The efficiency estimates are summarized in Table 3. Overall, the models with and without GHGs are very similar, as seen in the scatter plot (Figure 1), with a mean environmentally adjusted technical efficiency of 0.9367 and a mean technical efficiency of 0.9252. The distributions are also highly similar, with most producers having very high efficiency (Figure 2). In addition, technical and environmentally adjusted technical efficiency are highly correlated with each other; the Pearson’s correlation coefficient is 0.8638, and the Spearman’s rank correlation coefficient is 0.8367. This suggests that minimizing GHG emissions may not be inconsistent with the objective of maximizing output for given levels of inputs. One possible explanation for the high correlation is that GHG emissions are in part attributable to inefficient use of energy by the animal. Enteric methane, for example, makes up the largest proportion of the GHG emissions (Table 4) and represents a significant loss in feed energy that could have been converted to productive outputs (Beauchemin et al., 2008). This contribution to GHG emissions could therefore be reduced with more efficient energy use by the cow. Previous studies have also found high correlation between environmental and technical efficiencies, with Spearman rank correlations ranging from 0.418 to 0.920 (Dayananda, 2016; Reinhard, Knox Lovell, and Thijssen, 1999; Shortall and Barnes, 2013).

Table 3. Efficiency results: descriptive statistics

Figure 1. Scatter plot of technical and environmentally adjusted technical efficiency estimates by observation.

Figure 2. Frequency distributions for technical (without greenhouse gases [GHGs]) and environmentally adjusted technical (with GHGs) efficiency estimates.

Table 4. Contribution of different sources of greenhouse gas emissions to total emissions (average across data set)

Given the nature of the “environmental efficiency” measure (i.e., environmentally adjusted technical efficiency), it represents a mix of environmental efficiency and regular technical efficiency. However, higher levels of environmentally adjusted technical efficiency are associated with lower GHG emission intensity, defined as GHG emissions per hectoliter of milk (Figure 3). The Pearson’s correlation coefficient is −0.761.

Figure 3. Scatter plot of environmentally adjusted technical efficiency estimates and greenhouse gas (GHG) emission intensity (CO2 equivalent/hL milk) by observation.

The high average efficiency level for the sampled Alberta dairy farms is an indication that in this sample most producers are very similar in terms of their efficiency. Because efficiency is measured relative to the most efficient producer(s), this results in a high average. Other dairy technical efficiency studies also reveal fairly high average technical efficiency scores. For example, Mamardashvili, Emvalomatis, and Jan (2016) estimated an average technical efficiency level of 0.966 for Swiss dairy farms, and Cabrera, Solis, and Del Corral (2010) found an average technical efficiency score of 0.88 for Wisconsin dairy farmers. In a Canadian context, Mbaga et al.’s (2003) study of Quebec dairy farmers estimated a variety of SFA models and found average efficiency scores to be approximately 0.95. Singbo and Larue (2016) decomposed total factor productivity into scale and efficiency effects for a sample of Quebec dairy farmers and estimated the average level of technical efficiency to be approximately 0.88. Another contributing factor to the high average efficiency values in the case of Canadian studies is likely the supply management system and its influence on producer incentives.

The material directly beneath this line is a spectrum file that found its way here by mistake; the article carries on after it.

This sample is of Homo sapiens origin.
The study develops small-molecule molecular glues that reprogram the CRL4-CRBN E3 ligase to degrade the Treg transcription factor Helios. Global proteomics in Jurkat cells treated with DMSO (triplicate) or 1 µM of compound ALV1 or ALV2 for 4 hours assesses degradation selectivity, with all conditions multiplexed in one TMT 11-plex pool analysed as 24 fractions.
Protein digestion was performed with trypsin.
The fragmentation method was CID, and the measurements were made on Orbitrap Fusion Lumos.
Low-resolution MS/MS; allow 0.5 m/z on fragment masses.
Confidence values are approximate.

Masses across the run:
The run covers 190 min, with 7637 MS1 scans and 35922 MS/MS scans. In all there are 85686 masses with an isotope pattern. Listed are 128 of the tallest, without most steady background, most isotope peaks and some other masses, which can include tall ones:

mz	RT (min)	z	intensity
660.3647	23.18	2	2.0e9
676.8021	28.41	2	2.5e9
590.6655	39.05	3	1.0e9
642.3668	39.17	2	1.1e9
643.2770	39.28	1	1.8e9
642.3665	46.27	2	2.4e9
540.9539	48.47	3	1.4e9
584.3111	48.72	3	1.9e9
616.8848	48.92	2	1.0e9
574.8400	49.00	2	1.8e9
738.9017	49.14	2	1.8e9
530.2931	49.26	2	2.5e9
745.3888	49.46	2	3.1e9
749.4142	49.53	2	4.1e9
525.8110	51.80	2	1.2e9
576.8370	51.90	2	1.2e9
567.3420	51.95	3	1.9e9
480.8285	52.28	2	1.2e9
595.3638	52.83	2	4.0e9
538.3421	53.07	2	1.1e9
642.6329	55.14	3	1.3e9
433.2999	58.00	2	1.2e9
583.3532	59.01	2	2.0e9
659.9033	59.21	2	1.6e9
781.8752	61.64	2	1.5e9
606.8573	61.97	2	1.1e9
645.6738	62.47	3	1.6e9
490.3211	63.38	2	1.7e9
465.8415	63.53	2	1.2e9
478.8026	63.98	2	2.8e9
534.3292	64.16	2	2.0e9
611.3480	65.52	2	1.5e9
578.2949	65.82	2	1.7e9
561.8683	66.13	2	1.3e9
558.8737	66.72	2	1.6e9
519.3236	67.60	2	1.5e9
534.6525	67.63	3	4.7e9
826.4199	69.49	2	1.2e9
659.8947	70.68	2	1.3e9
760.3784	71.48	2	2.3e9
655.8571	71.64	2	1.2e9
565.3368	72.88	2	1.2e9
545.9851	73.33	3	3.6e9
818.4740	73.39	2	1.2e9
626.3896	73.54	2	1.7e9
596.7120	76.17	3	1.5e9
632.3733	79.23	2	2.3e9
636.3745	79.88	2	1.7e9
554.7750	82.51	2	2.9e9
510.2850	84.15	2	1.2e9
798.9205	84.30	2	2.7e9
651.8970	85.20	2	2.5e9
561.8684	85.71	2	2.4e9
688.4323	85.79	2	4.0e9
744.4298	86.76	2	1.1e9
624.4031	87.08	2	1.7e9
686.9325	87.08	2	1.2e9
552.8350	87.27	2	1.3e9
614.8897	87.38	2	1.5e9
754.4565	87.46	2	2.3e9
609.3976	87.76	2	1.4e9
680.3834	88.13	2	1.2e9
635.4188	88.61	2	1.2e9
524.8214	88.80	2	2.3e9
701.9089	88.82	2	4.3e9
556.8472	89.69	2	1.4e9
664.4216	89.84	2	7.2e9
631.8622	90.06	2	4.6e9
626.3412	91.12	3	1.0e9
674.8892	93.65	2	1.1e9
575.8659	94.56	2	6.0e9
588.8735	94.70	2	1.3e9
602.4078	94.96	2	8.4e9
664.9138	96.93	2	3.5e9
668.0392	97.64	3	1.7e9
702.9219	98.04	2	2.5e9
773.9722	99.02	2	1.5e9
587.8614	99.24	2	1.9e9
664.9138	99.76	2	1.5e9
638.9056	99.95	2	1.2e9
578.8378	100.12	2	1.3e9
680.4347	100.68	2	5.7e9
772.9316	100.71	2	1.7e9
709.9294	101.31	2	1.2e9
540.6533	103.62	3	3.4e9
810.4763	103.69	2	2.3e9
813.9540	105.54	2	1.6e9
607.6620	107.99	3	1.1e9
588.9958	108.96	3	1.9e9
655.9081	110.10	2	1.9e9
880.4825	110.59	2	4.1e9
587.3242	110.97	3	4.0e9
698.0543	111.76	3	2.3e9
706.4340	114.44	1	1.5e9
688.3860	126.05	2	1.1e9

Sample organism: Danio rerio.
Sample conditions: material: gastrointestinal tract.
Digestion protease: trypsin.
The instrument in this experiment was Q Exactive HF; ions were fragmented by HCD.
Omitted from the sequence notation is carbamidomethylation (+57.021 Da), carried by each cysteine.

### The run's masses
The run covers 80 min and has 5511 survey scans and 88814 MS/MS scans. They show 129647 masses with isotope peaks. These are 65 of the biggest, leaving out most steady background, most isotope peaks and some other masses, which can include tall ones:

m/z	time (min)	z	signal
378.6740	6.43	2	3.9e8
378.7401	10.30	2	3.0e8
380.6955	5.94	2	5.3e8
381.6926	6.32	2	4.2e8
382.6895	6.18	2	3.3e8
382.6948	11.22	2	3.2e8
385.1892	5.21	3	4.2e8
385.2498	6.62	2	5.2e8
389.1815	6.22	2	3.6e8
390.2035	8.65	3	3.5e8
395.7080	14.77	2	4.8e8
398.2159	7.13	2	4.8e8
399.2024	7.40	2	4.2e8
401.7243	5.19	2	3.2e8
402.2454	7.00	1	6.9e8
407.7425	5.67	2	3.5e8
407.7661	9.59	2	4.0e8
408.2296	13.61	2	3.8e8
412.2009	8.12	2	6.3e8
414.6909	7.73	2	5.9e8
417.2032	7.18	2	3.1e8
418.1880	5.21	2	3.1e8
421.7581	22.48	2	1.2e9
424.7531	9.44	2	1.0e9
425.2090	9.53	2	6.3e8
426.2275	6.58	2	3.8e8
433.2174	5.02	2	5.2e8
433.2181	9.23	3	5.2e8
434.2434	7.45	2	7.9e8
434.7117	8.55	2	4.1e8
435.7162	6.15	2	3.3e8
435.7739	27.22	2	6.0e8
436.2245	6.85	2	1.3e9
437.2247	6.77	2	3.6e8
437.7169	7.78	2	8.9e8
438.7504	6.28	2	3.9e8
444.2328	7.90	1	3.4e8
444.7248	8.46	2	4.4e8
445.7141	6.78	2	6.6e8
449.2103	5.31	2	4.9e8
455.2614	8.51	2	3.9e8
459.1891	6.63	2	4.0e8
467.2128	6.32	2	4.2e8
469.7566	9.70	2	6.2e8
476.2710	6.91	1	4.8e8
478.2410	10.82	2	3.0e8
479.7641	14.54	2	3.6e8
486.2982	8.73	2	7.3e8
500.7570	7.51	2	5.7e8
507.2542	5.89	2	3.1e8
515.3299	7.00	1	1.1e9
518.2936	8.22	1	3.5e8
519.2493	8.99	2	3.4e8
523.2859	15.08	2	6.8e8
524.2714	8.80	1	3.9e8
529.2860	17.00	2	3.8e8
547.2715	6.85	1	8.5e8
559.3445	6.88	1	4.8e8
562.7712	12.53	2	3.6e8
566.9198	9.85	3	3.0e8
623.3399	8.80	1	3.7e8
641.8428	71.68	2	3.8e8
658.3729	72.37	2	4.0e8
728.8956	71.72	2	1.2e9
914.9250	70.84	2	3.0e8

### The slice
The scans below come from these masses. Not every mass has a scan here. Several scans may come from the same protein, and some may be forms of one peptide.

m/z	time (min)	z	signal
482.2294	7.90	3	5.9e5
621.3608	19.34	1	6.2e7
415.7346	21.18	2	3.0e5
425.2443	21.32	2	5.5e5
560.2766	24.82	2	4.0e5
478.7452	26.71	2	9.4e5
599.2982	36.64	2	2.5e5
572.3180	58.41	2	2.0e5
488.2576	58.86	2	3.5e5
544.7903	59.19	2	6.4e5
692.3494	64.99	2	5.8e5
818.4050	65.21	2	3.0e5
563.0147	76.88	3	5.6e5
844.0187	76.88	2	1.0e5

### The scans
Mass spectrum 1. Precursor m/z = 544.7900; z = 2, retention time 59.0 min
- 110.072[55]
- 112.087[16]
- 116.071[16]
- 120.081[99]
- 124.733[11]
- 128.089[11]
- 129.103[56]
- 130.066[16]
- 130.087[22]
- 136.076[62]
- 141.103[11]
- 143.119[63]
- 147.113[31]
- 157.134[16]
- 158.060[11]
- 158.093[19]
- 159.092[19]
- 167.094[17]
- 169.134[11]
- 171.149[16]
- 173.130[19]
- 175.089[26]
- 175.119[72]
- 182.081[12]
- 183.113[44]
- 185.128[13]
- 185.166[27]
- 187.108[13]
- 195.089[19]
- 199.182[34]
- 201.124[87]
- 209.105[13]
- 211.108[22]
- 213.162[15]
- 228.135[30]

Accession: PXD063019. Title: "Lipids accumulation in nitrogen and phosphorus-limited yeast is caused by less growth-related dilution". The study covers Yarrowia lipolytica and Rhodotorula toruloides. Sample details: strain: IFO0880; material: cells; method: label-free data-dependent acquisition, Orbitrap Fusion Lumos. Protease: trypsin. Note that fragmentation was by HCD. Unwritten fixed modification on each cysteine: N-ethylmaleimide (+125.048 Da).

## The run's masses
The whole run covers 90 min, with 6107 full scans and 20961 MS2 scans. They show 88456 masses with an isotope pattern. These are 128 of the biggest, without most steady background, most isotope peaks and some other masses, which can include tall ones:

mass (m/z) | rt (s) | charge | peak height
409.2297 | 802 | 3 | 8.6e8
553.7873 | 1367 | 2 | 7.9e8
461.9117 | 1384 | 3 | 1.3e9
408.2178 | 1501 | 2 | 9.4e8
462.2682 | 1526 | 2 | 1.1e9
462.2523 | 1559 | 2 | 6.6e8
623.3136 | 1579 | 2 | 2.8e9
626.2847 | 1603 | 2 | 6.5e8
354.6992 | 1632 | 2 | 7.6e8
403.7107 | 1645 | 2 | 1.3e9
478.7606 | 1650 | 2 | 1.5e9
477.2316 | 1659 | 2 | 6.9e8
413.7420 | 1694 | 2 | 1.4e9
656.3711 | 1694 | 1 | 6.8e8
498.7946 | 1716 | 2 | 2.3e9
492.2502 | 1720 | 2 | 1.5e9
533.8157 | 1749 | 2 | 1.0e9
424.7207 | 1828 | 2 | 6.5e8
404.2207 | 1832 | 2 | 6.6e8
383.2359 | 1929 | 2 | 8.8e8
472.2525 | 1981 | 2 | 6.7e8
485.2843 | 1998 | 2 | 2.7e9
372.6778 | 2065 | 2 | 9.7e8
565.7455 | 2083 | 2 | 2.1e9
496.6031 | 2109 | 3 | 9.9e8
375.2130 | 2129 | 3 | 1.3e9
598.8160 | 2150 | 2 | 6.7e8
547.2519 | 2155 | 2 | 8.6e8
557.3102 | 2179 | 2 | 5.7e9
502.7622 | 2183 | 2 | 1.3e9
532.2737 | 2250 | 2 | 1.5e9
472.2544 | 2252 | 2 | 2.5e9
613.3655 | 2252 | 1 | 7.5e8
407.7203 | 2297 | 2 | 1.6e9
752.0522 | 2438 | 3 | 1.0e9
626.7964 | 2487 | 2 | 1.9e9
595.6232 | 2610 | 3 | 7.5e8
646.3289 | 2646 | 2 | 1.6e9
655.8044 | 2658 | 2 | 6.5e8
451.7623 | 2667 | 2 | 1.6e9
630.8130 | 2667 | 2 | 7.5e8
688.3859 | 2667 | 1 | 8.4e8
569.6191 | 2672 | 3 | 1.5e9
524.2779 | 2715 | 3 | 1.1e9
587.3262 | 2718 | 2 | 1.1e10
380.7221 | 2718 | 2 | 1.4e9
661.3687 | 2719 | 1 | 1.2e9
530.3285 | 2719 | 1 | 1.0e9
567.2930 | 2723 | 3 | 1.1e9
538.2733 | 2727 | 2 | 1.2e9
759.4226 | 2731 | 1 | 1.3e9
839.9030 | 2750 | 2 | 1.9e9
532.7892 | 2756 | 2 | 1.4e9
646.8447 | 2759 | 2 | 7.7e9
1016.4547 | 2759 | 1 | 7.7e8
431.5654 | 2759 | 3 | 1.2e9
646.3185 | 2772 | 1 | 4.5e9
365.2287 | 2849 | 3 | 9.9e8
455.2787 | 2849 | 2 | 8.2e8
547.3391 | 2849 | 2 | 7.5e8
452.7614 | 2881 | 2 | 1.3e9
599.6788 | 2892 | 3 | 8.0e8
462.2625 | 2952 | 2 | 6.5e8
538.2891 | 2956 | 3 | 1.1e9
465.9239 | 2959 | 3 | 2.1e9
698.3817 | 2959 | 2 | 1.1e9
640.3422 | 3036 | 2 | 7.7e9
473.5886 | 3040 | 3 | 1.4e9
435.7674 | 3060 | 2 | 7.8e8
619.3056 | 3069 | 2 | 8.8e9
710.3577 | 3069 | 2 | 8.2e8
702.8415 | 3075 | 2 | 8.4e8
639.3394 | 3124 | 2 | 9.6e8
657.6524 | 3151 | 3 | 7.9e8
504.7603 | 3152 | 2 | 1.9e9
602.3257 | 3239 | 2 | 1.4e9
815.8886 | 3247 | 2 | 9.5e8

The flexibility inherent in the enhanced hyperbolic function may also contribute to higher efficiency scores through the potential scaling from decreasing inputs or the negative output, or by increasing the positive outputs (Cuesta, Knox Lovell, and Zofío, 2009; Mamardashvili, Emvalomatis, and Jan, 2016). Although average technical efficiency and environmentally adjusted technical efficiency values are numerically similar, a t-test of the two estimated efficiency scores reveals them to be significantly different (P < 0.001) in statistical terms. Overall, Alberta dairy farms have the potential to increase milk and livestock outputs by 6.76% $6.76\% \left( {{1 \over {0.9367}} - 1 = 0.0676} \right)$, while simultaneously reducing input use and GHG emissions by 6.33% (1 − 0.9367 = 0.0633).

3.2. Inefficiency model

The inefficiency model parameter estimates for both versions of the distance function (i.e., with and without GHG emissions) are also presented in Table 2. Given the structure of the inefficiency model, positive coefficients indicate that the variable contributes positively to inefficiency (ui); that is, variables with positive coefficients are negatively related to technical or environmentally adjusted technical efficiency. From Table 2, it can be seen that the signs on coefficients are the same for both versions of the inefficiency model. However, there are differences between the two inefficiency models in terms of statistical significance. The only variable that is statistically significant for both environmentally adjusted technical efficiency and technical efficiency is milk yield per cow (i.e., the proxy for genetic quality). Consistent with previous studies (e.g., Weersink, Turvey, and Godah, 1990), increased milk yield per cow is positively related to efficiency. There are also differences in the inefficiency model results when compared with other studies (e.g., Mosheim and Lovell, 2009; Weersink, Turvey, and Godah, 1990) in that there is no statistically significant relationship between efficiency and herd size, proportion of paid labor, or debt-to-asset values.